Category Archives: Great Tiki Bars

Foundation Tiki Bar Milwaukee





Foundation Tiki Bar MilwaukeeOnly in Milwaukee can you walk into a Tiki bar wearing a dirndl, and no one bats an eye. My guy and I were in Wisconsin, where we spent the day at GermanFest drinking beer and visiting with friends, and needed rum to cap off the day. The Foundation Tiki Bar, Milwaukee ended up being everything we love in a Tiki Bar! Fabulous atmosphere, tasty drinks, a knowledgeable bartender, cool mugs and a great crowd.

Foundation Tiki Bar, Milwaukee

The Foundation Tiki bar didn’t look that far from the fest grounds, but I’ve never been in Milwaukee before, and we were totally at the mercy of our Uber driver… When she started driving us down a residential street, I got a bit nervous. Then we we arrived. Huh… this is it? From the outside… House.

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But then you step inside… and it’s magical.

Take a look at this–> Inside the Foundation Tiki Bar

Foundation Tiki Bar MilwaukeeDimly lit by Tapa cloth lamps and colorful fishing net floats, the Foundation Bar is absolutely enchanting. The space itself is longish and narrow. The well stocked bar runs down around 1/3 of the left side of the room. High tables and bar stools make up the front seating area… and in the back there is a bigger “family style” booth. I was also intrigued to see a Ladies only room… curtained off by strings of beads.

Tikis, masks, paintings and photos, puffer fish made from coconuts, fishing nets, starfish, funky woven monkeys, wooden boats and tiki-style carvings covered the walls and ceilings. Every post was carved into a sort of Tiki Totem Pole. The bar shelves were worked with Polynesian style carvings. There was even a fish tank! My head was on a swivel trying to take it all in. There was SOOOO much to look at.

Foundation Bar Drink Menu

Foundation Tiki Bar MilwaukeeBut, we weren’t just there to stare at the walls… after a day of beer, sausage and polka music, we needed to be swept off to a South Sea Island, or at the very least, have a tropical drink with a fair amount of rum in it. The menu at Foundation Tiki Bar is fairly complete with all the classics like a 1944 Trader Vic’s Mai Tai, Fog Cutter and Scorpion Bowl. And we were in Tiki Heaven when we found out that we could order a few special drinks in mugs… and take the mugs home.(And the prices! WOW! I could get into some serious trouble here).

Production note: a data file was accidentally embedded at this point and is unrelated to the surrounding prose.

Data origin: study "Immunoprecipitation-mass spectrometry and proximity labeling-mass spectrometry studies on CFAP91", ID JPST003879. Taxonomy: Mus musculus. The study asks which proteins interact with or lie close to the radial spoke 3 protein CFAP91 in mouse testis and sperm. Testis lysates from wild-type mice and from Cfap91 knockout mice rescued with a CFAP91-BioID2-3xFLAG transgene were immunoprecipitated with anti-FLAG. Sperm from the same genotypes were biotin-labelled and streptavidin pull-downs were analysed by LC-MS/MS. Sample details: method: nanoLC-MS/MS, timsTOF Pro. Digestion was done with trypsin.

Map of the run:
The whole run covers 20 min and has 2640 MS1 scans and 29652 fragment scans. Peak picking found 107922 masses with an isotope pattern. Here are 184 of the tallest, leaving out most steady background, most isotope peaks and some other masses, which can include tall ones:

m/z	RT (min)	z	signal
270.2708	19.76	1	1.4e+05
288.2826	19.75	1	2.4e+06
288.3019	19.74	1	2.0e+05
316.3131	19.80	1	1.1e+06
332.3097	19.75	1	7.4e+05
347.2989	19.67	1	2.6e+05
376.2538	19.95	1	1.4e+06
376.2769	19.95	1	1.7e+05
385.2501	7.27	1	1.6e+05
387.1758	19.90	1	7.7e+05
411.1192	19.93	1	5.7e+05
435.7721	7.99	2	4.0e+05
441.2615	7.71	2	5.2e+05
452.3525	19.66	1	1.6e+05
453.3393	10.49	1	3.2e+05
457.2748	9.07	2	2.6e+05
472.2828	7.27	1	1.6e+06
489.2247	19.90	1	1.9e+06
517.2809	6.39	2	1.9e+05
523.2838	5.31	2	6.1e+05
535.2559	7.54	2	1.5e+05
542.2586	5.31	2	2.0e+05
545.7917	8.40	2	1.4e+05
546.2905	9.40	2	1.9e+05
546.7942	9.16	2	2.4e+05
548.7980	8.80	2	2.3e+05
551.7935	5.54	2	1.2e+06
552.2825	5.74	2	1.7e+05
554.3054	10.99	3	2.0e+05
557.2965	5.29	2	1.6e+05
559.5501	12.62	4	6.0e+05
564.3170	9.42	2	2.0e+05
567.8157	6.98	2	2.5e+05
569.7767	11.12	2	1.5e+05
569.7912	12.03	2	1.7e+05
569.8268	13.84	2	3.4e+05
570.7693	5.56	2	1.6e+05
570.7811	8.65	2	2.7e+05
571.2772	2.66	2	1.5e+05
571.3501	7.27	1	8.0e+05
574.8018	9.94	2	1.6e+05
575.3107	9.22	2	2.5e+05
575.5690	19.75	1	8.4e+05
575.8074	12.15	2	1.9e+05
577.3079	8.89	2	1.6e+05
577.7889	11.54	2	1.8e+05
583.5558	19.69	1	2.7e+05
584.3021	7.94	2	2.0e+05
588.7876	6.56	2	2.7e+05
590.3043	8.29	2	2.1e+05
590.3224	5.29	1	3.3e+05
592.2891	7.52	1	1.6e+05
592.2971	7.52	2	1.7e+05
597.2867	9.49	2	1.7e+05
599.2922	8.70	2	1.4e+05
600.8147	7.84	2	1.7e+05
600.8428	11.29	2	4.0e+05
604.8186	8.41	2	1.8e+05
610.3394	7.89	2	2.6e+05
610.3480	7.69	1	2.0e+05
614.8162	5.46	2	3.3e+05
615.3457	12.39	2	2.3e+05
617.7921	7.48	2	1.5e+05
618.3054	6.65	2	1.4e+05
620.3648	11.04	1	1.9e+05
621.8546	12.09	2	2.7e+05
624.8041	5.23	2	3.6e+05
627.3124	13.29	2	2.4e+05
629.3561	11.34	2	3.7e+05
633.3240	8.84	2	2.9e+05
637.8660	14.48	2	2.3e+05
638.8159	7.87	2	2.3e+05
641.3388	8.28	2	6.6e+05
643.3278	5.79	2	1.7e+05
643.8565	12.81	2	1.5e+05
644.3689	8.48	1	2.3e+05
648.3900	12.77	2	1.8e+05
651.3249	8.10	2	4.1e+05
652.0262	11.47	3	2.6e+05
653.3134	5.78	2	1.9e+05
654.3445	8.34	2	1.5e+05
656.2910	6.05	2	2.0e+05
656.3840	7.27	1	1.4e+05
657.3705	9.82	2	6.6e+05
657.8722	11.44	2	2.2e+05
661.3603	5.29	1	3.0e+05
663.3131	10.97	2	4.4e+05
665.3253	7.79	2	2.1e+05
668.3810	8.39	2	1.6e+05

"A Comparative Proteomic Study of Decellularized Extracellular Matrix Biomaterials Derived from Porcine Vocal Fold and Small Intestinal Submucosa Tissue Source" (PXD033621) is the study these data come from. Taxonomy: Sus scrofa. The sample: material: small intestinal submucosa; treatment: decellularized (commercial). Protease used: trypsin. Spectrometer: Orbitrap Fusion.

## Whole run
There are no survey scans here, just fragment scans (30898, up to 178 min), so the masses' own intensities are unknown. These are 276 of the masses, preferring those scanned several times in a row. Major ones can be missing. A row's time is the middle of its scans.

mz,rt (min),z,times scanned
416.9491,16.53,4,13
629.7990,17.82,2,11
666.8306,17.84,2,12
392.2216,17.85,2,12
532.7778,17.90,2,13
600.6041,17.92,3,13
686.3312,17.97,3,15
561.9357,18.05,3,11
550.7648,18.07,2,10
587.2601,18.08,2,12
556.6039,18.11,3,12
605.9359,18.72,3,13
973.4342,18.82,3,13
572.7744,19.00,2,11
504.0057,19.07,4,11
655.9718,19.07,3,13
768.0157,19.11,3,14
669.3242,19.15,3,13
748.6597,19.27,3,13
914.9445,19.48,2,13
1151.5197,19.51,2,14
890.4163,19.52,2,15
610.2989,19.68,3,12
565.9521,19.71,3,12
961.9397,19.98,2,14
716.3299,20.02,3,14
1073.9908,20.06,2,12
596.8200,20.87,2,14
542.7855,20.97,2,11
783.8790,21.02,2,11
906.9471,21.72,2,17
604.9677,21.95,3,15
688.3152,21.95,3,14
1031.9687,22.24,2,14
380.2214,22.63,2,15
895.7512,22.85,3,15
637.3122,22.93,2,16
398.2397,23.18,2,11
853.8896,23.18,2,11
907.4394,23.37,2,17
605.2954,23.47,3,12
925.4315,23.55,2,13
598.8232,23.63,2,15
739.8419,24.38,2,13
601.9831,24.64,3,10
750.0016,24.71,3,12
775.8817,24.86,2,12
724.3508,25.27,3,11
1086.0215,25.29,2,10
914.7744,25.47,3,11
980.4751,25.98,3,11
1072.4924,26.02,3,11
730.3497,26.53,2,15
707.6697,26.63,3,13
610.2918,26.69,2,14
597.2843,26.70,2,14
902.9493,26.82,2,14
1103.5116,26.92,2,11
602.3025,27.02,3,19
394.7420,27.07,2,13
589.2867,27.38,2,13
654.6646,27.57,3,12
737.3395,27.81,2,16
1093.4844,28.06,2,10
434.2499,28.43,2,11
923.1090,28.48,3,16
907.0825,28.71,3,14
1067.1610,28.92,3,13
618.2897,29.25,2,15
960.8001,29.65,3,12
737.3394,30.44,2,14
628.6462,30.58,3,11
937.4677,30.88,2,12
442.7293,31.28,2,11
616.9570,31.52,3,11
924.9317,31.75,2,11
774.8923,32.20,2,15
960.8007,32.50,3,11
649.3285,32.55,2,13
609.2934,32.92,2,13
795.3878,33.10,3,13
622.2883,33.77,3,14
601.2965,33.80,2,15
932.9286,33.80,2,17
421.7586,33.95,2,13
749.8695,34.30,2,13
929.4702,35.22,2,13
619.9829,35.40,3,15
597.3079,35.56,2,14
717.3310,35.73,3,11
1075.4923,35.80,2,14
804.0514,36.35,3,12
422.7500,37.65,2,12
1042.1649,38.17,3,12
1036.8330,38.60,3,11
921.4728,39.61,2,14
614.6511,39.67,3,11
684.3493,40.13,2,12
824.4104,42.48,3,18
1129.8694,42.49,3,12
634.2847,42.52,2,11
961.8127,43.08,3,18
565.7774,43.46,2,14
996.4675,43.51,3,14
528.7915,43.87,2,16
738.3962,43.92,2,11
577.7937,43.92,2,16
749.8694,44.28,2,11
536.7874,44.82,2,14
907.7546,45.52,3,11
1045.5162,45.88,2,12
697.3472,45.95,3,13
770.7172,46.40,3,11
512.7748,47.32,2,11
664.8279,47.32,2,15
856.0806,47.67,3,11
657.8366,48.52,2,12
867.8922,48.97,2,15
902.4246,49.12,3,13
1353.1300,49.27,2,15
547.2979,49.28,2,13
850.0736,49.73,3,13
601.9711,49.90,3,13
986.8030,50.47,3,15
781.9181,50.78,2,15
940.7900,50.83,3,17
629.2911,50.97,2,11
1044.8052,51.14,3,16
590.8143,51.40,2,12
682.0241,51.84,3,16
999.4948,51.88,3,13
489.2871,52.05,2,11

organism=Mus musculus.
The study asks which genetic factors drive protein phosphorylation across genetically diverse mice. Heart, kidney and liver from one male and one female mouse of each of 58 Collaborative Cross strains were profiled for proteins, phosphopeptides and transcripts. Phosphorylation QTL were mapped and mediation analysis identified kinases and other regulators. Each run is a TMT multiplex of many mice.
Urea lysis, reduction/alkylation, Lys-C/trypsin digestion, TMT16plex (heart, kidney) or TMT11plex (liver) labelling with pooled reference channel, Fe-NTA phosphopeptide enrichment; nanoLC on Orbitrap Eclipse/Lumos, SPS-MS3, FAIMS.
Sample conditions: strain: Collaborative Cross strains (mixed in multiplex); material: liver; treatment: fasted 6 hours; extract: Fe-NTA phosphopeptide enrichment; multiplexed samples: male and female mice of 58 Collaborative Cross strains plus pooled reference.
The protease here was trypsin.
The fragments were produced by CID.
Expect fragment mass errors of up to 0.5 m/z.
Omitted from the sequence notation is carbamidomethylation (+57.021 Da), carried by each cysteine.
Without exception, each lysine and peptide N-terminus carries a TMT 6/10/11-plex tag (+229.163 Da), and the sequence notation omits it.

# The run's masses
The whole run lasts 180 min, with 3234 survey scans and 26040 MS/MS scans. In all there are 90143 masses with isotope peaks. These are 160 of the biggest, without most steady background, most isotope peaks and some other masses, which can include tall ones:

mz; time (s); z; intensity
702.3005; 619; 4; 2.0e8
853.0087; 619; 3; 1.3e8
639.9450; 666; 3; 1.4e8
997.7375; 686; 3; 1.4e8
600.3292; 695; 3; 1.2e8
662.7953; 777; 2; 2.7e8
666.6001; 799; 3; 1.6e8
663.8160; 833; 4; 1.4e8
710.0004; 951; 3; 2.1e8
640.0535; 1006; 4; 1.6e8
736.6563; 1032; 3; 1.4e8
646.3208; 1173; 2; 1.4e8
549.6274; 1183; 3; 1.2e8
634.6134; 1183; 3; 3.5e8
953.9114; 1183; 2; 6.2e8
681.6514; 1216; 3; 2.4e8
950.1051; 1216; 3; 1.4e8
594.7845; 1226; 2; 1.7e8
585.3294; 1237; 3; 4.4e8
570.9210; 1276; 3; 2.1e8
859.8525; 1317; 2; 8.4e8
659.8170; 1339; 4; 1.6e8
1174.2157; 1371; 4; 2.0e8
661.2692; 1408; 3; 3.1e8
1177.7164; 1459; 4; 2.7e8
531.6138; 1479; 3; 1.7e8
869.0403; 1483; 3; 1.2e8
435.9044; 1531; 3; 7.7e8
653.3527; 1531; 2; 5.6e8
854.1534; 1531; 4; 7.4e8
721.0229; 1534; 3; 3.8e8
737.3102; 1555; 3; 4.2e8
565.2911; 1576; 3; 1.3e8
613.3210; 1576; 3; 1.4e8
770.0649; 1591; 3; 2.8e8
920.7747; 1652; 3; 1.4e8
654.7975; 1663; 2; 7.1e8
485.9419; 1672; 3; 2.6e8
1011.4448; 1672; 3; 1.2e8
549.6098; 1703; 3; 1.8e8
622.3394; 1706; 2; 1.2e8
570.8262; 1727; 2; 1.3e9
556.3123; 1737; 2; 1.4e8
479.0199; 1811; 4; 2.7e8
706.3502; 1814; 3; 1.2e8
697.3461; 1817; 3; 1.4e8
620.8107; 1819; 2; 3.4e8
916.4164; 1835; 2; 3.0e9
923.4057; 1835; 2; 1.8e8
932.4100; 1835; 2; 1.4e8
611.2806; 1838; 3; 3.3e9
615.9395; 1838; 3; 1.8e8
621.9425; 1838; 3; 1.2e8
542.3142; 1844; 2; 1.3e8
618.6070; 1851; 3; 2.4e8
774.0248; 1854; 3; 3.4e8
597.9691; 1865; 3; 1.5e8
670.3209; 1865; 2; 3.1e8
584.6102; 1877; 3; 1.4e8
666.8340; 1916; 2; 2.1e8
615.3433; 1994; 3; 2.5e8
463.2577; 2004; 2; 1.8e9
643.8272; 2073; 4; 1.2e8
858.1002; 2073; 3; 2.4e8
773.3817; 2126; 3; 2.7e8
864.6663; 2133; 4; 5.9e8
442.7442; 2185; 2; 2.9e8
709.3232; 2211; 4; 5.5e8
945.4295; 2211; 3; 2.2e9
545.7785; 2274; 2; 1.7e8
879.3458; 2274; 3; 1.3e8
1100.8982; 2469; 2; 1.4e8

The Pirate’s Grog and the Royal Hawaiian (shades of my 1977 vacation) were not only delicious, they came in groovy containers! The big surprise was the  Polynesian… I’m not normally a Gin drinker, but for this refreshing potion, I was happy to make the exception. (Oddly enough, the top selling drink in the place… at least while we were sitting there… seems to be a Blue Hawaiian… Again, shades of 1977..) The bar also carries a nice selection of Rums…so if you are a purist, you are in luck!

Foundation Tiki Bar Milwaukee

Our Bartender knew his craft, so when you order a your drink, you can be assured that it will be a good one. Plus he’s got some good stories to tell…so if you don’t want to hide in a corner, pull up a stool at the bar! If nothing else, you can watch the fishies swimming in their tank, and imagine you are underwater.

The music is a mix of exotica and surf music… kept at just the right level for conversation. I can see why locals would enjoy this place so much. It’s like a private home Tiki Bar. Drop in, have a drink and a conversation, enjoy the music…. perfect!

Foundation Tiki Bar Milwaukee
Our Haul…We came home with a box of mugs and glasses (did we really drink THAT MUCH? … apparently)

While Wisconsin might not jump into your mind as a Tiki Destination… I firmly believe that the Foundation Tiki Bar belongs on any Tiki Road trip. (Even if you are wearing a Dirndl…)



The Shameful Tiki Room, Vancouver




shameful Tiki Vancouver
Logo- Shameful Tiki Room Vancouver

Turns out, the quickest way to get newbies excited about Tiki is FLAMES! If you order a bowl of alcohol, and it arrives at the table ON FIRE! you are sure to make a Tiki-convert. Last week, while on a family trip, I visited the Shameful Tiki Room, Vancouver. And because Tiki is best appreciated with company, my 20 something niece and my newly minted 21 year old son joined me (as did my 13 year old daughter… apparently, kids can go into bars until 8pm in Canada… good to know when you need a designated driver).

Admittedly, I was worried. The family has always looked at my Tiki appreciation as a mild eccentricity, like a stamp collection or an obsession with moths. Luckily, we were all in for a treat. The Shameful Tiki Room was everything a Tiki-phile could want… and more.

Shameful Tiki Vancouver

Hidden in plain site on a main street in Vancouver (actually, it was LITERALLY on Main St), the Shameful Tiki Room is disguised as a closed up storefront with tan painted windows. The only give-away that we were at the right address… the smallish image of a wooden Tiki Mug on Palm Fronds. Pushing our way in from the bright Vancouver sunshine, we hit a curtain.